And when the doctors started talking about having to take him early, because my body wasn’t doing what it was supposed to do, it scared me. I had promised myself from the beginning of this pregnancy that I would not be one of those people wishing the baby out earlier than he was ready. Because I know that they stay in there for a reason and that when he was ready, he’d come. I didn’t want to wish any negative side effects on him simply because I was uncomfortable.

FullSizeRender-4But I was also dealing with the fact that keeping him in could be just as dangerous. I had to stay healthy in order to keep him healthy. When things started going downhill for me, I had to take medications, stay away from some of the healthy, but hard-to-digest food I was eating, and spend long hours in the hospital, all of which could cause him harm. Still, the last thing I wanted was for him to enter the world surrounded by cold machines and being hooked up to tubes and wires. I have spent enough of my life there that I hope he never has to know that. I wanted the first things he knew to be me and his dad and how much we love him. I wanted it to be warmth and excitement, not being whisked away to a NICU.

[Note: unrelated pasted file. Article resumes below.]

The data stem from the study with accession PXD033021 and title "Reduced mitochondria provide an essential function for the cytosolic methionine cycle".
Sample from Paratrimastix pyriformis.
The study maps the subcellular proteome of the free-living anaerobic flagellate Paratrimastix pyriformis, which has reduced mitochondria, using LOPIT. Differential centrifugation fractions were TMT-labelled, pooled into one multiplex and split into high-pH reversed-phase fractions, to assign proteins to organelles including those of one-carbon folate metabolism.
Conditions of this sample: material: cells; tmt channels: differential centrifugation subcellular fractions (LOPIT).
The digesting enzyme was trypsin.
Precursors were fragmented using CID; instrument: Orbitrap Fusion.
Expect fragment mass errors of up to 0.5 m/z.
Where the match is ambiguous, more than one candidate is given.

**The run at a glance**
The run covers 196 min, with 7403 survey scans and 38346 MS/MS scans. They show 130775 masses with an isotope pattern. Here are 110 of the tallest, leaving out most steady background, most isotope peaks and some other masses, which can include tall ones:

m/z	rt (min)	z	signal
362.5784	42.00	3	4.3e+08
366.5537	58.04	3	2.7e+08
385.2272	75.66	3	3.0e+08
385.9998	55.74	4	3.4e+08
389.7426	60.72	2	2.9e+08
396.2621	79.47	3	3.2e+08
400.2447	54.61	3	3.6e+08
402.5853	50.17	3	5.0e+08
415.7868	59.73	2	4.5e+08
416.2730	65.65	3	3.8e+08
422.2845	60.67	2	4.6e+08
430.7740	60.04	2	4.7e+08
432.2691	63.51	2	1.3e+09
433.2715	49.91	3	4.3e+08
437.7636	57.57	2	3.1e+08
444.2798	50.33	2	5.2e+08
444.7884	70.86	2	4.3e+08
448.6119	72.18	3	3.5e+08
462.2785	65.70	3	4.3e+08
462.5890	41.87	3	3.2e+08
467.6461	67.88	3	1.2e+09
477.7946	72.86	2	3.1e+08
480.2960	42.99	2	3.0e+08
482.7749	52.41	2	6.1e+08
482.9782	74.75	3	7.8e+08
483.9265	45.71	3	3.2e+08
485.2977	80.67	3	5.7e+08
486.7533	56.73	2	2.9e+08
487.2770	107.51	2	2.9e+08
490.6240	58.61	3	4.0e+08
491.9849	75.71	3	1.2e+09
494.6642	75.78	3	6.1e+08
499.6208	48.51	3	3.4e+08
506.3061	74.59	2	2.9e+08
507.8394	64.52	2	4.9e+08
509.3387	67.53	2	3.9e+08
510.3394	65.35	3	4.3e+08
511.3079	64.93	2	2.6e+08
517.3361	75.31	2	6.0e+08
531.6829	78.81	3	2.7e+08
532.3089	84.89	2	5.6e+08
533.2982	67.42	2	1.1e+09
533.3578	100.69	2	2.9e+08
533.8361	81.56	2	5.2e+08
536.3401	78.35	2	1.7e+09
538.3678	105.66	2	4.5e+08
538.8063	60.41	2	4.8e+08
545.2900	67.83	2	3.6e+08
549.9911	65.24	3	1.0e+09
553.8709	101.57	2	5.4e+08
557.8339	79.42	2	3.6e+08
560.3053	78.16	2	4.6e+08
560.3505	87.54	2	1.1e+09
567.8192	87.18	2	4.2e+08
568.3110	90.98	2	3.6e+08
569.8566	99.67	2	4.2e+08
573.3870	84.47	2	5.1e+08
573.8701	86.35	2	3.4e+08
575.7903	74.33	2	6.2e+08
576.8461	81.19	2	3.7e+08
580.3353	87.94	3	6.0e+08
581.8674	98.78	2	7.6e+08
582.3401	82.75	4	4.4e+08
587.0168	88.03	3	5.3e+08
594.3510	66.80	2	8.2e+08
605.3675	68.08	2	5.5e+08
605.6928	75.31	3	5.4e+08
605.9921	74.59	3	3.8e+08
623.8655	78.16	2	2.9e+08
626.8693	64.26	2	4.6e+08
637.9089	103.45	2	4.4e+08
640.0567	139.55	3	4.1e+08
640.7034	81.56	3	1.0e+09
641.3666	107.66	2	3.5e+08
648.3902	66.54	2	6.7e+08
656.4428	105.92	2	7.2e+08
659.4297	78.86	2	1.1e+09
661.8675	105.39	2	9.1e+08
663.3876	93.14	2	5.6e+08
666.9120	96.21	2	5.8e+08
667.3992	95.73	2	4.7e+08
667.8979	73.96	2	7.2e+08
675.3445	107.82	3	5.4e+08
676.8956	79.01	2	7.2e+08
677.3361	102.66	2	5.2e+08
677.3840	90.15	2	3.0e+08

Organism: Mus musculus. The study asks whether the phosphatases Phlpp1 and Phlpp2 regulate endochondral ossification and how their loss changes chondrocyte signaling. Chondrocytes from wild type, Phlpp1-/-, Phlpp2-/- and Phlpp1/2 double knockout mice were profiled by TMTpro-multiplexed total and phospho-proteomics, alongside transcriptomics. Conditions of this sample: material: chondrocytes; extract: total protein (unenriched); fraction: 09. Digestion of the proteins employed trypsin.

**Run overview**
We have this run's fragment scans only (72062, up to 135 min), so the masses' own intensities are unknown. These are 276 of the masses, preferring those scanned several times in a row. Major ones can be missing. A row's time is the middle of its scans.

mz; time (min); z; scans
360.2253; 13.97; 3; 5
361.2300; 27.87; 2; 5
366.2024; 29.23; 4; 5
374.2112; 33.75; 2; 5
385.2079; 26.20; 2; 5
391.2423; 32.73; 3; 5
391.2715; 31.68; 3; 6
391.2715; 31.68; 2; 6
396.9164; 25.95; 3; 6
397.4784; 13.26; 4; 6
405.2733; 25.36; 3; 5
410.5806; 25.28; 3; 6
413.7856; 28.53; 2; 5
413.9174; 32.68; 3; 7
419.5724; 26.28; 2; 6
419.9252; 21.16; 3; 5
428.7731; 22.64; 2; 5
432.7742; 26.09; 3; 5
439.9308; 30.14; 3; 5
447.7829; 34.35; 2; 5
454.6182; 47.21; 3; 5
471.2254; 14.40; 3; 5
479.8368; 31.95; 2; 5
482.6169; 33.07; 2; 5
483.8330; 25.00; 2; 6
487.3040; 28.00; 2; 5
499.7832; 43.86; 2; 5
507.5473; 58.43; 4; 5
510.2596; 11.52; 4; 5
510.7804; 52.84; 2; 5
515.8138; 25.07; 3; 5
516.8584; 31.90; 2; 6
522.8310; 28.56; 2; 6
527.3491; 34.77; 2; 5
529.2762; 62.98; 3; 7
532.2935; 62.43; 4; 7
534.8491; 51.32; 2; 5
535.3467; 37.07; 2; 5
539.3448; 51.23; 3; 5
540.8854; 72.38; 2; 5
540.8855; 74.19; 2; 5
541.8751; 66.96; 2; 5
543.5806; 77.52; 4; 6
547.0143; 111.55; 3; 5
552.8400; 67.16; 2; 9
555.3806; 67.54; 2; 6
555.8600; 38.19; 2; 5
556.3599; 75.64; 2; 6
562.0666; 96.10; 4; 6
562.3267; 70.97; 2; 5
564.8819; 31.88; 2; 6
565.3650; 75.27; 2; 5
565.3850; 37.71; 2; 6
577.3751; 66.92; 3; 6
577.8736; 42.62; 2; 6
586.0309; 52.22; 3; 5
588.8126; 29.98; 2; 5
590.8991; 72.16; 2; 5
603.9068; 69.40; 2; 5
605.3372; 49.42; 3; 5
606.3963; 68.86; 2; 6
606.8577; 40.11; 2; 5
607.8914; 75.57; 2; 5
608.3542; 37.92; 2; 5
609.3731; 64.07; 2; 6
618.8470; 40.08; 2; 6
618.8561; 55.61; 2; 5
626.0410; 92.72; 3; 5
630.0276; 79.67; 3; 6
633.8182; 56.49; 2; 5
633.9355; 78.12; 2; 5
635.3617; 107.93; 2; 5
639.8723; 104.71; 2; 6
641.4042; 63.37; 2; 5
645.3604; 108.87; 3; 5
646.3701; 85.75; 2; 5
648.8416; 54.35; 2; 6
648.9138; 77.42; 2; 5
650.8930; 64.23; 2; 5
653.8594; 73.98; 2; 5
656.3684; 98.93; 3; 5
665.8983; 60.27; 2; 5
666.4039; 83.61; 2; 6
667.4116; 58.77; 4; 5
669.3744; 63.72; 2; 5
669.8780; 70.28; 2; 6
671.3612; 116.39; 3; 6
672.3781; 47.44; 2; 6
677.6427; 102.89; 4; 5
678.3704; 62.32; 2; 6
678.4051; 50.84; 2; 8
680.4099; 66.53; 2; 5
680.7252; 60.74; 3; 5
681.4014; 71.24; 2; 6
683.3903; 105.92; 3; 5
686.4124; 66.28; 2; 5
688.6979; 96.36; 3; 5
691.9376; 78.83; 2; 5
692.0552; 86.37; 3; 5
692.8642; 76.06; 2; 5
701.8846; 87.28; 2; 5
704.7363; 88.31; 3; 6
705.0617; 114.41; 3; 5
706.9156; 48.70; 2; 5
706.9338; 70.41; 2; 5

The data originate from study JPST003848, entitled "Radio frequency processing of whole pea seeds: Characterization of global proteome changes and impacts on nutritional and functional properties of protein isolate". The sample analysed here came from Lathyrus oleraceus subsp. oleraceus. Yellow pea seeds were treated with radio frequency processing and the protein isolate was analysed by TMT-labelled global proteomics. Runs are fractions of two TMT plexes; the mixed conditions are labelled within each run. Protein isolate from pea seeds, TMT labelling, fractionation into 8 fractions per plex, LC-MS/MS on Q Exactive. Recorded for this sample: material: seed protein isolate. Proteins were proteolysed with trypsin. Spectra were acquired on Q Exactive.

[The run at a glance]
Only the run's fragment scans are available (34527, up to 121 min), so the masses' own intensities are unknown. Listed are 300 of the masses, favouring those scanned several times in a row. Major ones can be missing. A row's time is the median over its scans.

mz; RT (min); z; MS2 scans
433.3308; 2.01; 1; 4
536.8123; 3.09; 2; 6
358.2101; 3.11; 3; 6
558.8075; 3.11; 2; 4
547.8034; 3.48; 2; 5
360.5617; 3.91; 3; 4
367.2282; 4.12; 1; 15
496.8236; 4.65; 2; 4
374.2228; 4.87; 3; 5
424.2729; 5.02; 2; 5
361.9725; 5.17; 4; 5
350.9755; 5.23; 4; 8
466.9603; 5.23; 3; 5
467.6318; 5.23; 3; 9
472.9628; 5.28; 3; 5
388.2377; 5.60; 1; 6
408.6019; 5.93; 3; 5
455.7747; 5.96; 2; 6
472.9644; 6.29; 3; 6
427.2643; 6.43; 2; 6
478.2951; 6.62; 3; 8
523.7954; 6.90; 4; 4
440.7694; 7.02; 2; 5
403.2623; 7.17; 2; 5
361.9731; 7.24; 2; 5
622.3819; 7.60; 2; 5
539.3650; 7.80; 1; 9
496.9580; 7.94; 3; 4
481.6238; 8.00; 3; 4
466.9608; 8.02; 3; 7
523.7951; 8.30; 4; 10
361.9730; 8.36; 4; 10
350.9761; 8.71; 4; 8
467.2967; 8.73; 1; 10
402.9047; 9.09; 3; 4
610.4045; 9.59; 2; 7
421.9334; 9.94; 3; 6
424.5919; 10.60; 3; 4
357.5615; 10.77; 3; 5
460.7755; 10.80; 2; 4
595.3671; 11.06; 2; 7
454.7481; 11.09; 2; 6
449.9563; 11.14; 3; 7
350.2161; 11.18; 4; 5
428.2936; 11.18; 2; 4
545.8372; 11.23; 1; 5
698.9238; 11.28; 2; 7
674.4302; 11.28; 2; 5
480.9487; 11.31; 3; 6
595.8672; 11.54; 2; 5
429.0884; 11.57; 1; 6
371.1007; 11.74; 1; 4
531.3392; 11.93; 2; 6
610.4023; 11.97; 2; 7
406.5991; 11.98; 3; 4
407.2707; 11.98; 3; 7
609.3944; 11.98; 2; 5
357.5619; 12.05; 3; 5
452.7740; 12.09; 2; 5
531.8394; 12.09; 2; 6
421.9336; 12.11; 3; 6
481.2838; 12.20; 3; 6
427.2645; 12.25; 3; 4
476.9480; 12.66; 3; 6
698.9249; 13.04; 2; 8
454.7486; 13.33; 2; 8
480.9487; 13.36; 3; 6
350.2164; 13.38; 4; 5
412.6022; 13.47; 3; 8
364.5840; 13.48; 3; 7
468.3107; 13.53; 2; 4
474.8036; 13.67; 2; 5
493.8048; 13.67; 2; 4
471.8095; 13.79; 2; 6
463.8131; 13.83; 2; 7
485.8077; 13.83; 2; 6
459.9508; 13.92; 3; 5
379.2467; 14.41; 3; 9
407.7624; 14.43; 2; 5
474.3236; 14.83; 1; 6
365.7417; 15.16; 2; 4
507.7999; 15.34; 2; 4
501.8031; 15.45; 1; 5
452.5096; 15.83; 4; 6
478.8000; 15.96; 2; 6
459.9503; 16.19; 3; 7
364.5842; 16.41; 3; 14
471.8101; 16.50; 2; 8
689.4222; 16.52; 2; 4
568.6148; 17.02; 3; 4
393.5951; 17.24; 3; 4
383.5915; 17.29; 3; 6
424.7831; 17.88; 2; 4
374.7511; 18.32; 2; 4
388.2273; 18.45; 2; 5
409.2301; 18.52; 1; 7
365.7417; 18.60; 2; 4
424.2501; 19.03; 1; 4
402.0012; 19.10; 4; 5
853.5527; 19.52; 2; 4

These are feelings I don’t know how to move past. It’s a hard place to be when you feel like you can’t trust your own body. All I can do is pray and trust that God will see me through and will take care of my little one, whenever and however he arrives.

I cried the entire time I wrote these words, feeling so uncertain and scared. I am so thankful that God did see me through and He did take care of my little one who was born at a healthy weight, did not have to be hooked up to any tubes or wires and spent no time in the NICU. He came out to that warmth and excitement I had hoped for him. You can read the full story here.

So while things did not go exactly as I had planned, in the end we had a healthy little boy. And during the induction, my body stepped up and allowed for a smooth delivery. It’s like it knew it was time for him to be born. I guess it wasn’t as much of a failure as I had thought.